Integral of 1/ln(x)


by NEWO
Tags: 1 or lnx, integral
NEWO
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#1
Dec26-06, 03:38 PM
P: 97
I have a formula to solve, which I am having trouble solving, it is a differential equation fo sorts

[tex]\int{\frac{1}{m\log(m/mo)}{dm}=\int{\frac{1}{t}}{dt}[/tex]

could someone help me solve the indefinite integral of such an equation!!

the m multiply of the right handside is suppose to be dm and likewise with the t on the left hand side sorry for any confusion!!!
Thanks for any help

N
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d_leet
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#2
Dec26-06, 04:36 PM
P: 1,076
Quote Quote by NEWO View Post
I have a formula to solve, which I am having trouble solving, it is a differential equation fo sorts

[tex]\int{\frac{1}{m\log(m/mo)}{dm}=\int{\frac{1}{t}}{dt}[/tex]

could someone help me solve the indefinite integral of such an equation!!

the m multiply of the right handside is suppose to be dm and likewise with the t on the left hand side sorry for any confusion!!!
Thanks for any help

N
Make a substitution u=log(m/mo). I assumed that mo in the denominator was supposed to be mo.
Dbjergaard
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#3
Dec26-06, 11:04 PM
P: 16
How can this work? Its an indefinite integral and the answer's definate. One's with respect to m and the other t. I'm sure it doesn't change the u substitution, but shouldn't everything be noted as rigorously as possible?

d_leet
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#4
Dec26-06, 11:24 PM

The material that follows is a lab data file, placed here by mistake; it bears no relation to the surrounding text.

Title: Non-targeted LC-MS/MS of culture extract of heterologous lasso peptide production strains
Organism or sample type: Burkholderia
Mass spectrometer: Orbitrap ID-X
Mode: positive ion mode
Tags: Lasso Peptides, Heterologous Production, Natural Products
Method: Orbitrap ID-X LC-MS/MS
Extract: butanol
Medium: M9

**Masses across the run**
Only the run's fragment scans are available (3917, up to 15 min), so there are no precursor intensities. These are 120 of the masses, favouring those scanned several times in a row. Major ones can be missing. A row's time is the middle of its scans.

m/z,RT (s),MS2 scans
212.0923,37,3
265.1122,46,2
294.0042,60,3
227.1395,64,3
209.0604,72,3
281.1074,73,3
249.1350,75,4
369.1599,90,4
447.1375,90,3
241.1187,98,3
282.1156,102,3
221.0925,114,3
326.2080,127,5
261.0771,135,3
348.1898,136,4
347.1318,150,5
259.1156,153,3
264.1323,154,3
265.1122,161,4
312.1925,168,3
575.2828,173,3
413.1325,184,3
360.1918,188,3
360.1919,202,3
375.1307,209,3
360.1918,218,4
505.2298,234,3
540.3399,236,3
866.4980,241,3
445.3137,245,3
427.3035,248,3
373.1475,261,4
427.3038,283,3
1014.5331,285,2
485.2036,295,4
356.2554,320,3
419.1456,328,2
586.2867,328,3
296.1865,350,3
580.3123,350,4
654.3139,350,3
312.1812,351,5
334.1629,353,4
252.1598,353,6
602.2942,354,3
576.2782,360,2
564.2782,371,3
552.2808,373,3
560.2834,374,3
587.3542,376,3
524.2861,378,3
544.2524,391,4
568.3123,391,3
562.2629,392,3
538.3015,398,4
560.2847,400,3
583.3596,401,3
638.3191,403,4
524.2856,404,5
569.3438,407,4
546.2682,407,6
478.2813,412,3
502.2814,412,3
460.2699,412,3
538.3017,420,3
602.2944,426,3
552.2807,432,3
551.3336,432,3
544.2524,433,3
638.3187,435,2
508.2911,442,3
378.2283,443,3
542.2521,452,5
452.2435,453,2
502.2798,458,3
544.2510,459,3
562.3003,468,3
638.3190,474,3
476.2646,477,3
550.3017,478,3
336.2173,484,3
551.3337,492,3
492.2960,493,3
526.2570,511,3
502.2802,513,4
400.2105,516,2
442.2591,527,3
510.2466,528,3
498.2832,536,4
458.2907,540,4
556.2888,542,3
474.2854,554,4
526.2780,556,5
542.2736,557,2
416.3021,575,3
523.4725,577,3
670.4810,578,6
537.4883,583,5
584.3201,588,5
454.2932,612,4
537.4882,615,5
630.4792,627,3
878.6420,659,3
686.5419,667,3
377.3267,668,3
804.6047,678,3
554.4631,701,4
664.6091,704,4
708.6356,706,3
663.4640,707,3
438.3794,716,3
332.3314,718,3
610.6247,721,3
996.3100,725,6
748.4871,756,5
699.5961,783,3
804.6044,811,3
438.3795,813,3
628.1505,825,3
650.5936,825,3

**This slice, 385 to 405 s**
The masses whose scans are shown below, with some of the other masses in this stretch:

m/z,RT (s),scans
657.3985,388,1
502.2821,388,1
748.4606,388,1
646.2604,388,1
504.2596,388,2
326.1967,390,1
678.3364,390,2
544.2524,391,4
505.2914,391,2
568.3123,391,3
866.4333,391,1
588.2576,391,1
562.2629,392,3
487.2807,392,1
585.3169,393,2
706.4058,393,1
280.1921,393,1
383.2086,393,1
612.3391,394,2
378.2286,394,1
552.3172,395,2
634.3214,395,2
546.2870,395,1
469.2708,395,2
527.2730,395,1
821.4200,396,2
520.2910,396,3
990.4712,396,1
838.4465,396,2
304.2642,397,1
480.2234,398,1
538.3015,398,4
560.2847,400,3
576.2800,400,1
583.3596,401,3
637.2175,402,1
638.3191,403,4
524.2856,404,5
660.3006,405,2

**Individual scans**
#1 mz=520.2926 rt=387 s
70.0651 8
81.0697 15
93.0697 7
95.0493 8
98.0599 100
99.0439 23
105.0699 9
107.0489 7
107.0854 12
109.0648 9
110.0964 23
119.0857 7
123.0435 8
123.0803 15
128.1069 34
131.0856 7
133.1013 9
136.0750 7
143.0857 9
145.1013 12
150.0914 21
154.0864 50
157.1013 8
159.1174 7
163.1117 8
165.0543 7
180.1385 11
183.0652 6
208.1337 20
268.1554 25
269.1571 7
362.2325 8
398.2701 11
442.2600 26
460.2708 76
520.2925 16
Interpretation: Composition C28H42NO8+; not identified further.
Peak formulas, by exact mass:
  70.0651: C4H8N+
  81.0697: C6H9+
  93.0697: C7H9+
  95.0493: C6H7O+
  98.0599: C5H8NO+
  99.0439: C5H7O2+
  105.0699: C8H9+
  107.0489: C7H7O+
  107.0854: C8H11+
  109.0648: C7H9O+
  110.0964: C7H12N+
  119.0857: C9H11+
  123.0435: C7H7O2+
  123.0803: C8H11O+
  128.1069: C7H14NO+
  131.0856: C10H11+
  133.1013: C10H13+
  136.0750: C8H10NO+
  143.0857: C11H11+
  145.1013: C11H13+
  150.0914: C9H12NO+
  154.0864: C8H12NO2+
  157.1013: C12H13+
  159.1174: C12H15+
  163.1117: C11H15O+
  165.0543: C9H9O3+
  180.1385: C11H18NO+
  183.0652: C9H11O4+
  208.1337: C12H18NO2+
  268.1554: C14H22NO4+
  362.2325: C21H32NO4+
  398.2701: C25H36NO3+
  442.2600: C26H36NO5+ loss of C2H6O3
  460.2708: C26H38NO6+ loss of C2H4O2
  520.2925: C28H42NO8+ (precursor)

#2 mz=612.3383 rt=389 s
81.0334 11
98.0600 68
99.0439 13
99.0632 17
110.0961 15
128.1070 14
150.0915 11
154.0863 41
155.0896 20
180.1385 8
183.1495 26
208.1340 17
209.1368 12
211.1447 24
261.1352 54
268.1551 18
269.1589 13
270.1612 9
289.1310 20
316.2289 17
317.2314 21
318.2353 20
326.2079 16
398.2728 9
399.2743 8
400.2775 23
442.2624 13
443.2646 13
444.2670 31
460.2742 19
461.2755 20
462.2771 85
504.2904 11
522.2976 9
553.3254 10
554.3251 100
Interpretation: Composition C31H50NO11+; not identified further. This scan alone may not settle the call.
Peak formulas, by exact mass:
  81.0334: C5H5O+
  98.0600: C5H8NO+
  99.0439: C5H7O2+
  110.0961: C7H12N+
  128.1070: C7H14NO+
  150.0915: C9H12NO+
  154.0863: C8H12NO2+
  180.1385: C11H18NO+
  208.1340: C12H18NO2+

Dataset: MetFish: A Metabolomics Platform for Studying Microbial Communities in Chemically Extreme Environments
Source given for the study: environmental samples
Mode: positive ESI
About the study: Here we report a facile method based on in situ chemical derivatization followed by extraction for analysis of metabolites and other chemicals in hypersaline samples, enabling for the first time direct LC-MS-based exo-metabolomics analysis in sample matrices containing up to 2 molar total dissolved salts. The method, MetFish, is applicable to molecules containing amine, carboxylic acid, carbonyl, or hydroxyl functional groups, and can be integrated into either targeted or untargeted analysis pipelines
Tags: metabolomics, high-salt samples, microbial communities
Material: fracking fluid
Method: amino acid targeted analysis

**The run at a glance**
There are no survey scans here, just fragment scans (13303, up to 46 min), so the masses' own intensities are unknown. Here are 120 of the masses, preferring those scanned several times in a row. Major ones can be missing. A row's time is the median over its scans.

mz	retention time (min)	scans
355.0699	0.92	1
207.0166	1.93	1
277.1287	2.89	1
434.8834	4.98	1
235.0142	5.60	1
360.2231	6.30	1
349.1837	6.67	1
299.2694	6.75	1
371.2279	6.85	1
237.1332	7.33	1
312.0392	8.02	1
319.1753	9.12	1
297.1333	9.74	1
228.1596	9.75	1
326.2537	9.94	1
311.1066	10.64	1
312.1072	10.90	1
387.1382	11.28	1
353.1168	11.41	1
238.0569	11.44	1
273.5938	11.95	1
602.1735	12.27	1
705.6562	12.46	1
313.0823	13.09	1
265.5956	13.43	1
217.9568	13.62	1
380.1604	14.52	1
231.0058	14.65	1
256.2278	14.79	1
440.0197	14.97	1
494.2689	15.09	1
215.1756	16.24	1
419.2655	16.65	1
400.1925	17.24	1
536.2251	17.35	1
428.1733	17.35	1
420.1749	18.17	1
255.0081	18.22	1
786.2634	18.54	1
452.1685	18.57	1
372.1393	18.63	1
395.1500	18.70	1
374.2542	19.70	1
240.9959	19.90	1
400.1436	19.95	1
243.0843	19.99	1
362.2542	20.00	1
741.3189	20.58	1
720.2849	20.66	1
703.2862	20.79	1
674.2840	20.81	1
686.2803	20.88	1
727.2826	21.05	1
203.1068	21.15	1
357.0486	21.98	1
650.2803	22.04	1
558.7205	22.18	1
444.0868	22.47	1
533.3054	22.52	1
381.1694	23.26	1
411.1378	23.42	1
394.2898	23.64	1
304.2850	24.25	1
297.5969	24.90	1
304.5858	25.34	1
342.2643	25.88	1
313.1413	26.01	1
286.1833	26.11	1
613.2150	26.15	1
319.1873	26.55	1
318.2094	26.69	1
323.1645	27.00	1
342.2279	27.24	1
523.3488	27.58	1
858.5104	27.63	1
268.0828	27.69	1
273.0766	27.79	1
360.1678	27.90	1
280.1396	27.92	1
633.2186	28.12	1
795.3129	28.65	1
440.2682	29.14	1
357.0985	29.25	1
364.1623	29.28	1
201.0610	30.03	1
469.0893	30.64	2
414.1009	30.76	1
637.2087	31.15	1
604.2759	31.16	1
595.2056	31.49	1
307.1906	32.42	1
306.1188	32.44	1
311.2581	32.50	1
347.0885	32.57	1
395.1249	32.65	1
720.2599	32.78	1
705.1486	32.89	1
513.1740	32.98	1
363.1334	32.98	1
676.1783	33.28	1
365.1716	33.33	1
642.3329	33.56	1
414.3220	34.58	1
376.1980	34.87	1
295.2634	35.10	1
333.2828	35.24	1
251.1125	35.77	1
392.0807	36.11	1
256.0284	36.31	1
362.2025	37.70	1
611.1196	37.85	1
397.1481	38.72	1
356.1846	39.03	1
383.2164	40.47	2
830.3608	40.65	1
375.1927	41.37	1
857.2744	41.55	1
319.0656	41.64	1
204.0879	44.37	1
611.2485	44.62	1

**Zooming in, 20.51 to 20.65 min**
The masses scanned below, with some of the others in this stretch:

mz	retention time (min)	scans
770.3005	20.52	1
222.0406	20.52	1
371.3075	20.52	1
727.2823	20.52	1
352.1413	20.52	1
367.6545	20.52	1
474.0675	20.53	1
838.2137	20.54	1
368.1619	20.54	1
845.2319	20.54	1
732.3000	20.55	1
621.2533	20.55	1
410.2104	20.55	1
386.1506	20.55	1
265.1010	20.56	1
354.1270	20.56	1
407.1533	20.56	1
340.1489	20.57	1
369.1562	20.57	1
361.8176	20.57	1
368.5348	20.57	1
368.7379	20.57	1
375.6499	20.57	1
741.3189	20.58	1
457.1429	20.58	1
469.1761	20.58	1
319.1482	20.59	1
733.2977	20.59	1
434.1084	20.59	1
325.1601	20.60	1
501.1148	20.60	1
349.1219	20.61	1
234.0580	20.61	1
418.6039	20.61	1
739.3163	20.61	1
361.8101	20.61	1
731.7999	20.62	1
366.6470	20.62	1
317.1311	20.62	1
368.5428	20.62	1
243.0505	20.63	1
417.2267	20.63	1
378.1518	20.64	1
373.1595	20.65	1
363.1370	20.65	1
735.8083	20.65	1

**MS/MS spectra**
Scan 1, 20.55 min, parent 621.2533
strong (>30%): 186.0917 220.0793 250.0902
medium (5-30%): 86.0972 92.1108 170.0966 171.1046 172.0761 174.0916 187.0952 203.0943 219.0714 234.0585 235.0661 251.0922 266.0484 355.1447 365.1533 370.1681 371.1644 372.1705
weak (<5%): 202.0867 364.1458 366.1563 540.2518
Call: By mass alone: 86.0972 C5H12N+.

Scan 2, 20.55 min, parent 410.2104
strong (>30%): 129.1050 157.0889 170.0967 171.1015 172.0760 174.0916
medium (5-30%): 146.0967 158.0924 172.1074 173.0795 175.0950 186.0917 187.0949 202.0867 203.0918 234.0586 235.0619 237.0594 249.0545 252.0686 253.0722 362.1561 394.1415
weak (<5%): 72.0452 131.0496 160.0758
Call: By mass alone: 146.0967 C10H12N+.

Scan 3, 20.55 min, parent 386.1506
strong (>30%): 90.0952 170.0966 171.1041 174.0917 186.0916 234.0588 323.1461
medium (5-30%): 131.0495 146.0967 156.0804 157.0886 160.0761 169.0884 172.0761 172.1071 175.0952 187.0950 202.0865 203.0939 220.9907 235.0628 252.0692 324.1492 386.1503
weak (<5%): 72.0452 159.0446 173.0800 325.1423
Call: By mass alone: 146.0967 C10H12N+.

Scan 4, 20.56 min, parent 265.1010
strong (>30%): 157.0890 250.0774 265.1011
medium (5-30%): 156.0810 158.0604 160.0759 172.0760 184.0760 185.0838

P: 1,076

Integral of 1/ln(x)


Quote Quote by Dbjergaard View Post
How can this work? Its an indefinite integral and the answer's definate. One's with respect to m and the other t. I'm sure it doesn't change the u substitution, but shouldn't everything be noted as rigorously as possible?
I think everything is as already as rigorous as possible, at least for all that the original poster has given, however, I have no idea what you mean by "Its an indefinite integral and the answer's definate."
robert Ihnot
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#5
Dec27-06, 01:21 AM
PF Gold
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I guess that was wrong.
d_leet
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#6
Dec27-06, 01:28 AM
P: 1,076
Quote Quote by robert Ihnot View Post
Something like [tex]\int{\frac{1}{m\log(m/mo)}{dm}=\int{\frac{1}{t}}{dt}[/tex] the first part which could be written as [tex]\int{\frac{e^zdz}{z}}[/tex] I don't suppose has a definite integral in closed form.
How do you get that? I'm pretty sure that the first integral is a fairly straightforward computation once you make a substitution.
robert Ihnot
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#7
Dec27-06, 01:55 AM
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[tex]\int{\frac{1}{m\log(m/mo)}{dm}=\int{\frac{1}{t}}{dt}[/tex]

Let m=e^x then we get [tex]\int{\frac{dx}{x-log m(0)}[/tex]
d_leet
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#8
Dec27-06, 02:03 AM
P: 1,076
Quote Quote by robert Ihnot View Post
[tex]\int{\frac{1}{m\log(m/mo)}{dm}=\int{\frac{1}{t}}{dt}[/tex]

Let m=e^x then we get [tex]\int{\frac{dx}{x-log m(0)}[/tex]
You're missing a factor of e-x which then gives you something you can't integrate, but if you make the substitution u=log(m/m0) then you end up with the integral of 1/u with respect to u.
MWM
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#9
Dec27-06, 04:10 AM
P: 2
We may just notice that 1/m is the 1st derivative of (log(m/m0)) and that, then, the first integral contains an expression dividing its derivative: integrate[D(log(m/m0))]/log(m/m0)]dm. But this is just log|log(m/m0)|+c; isn't it?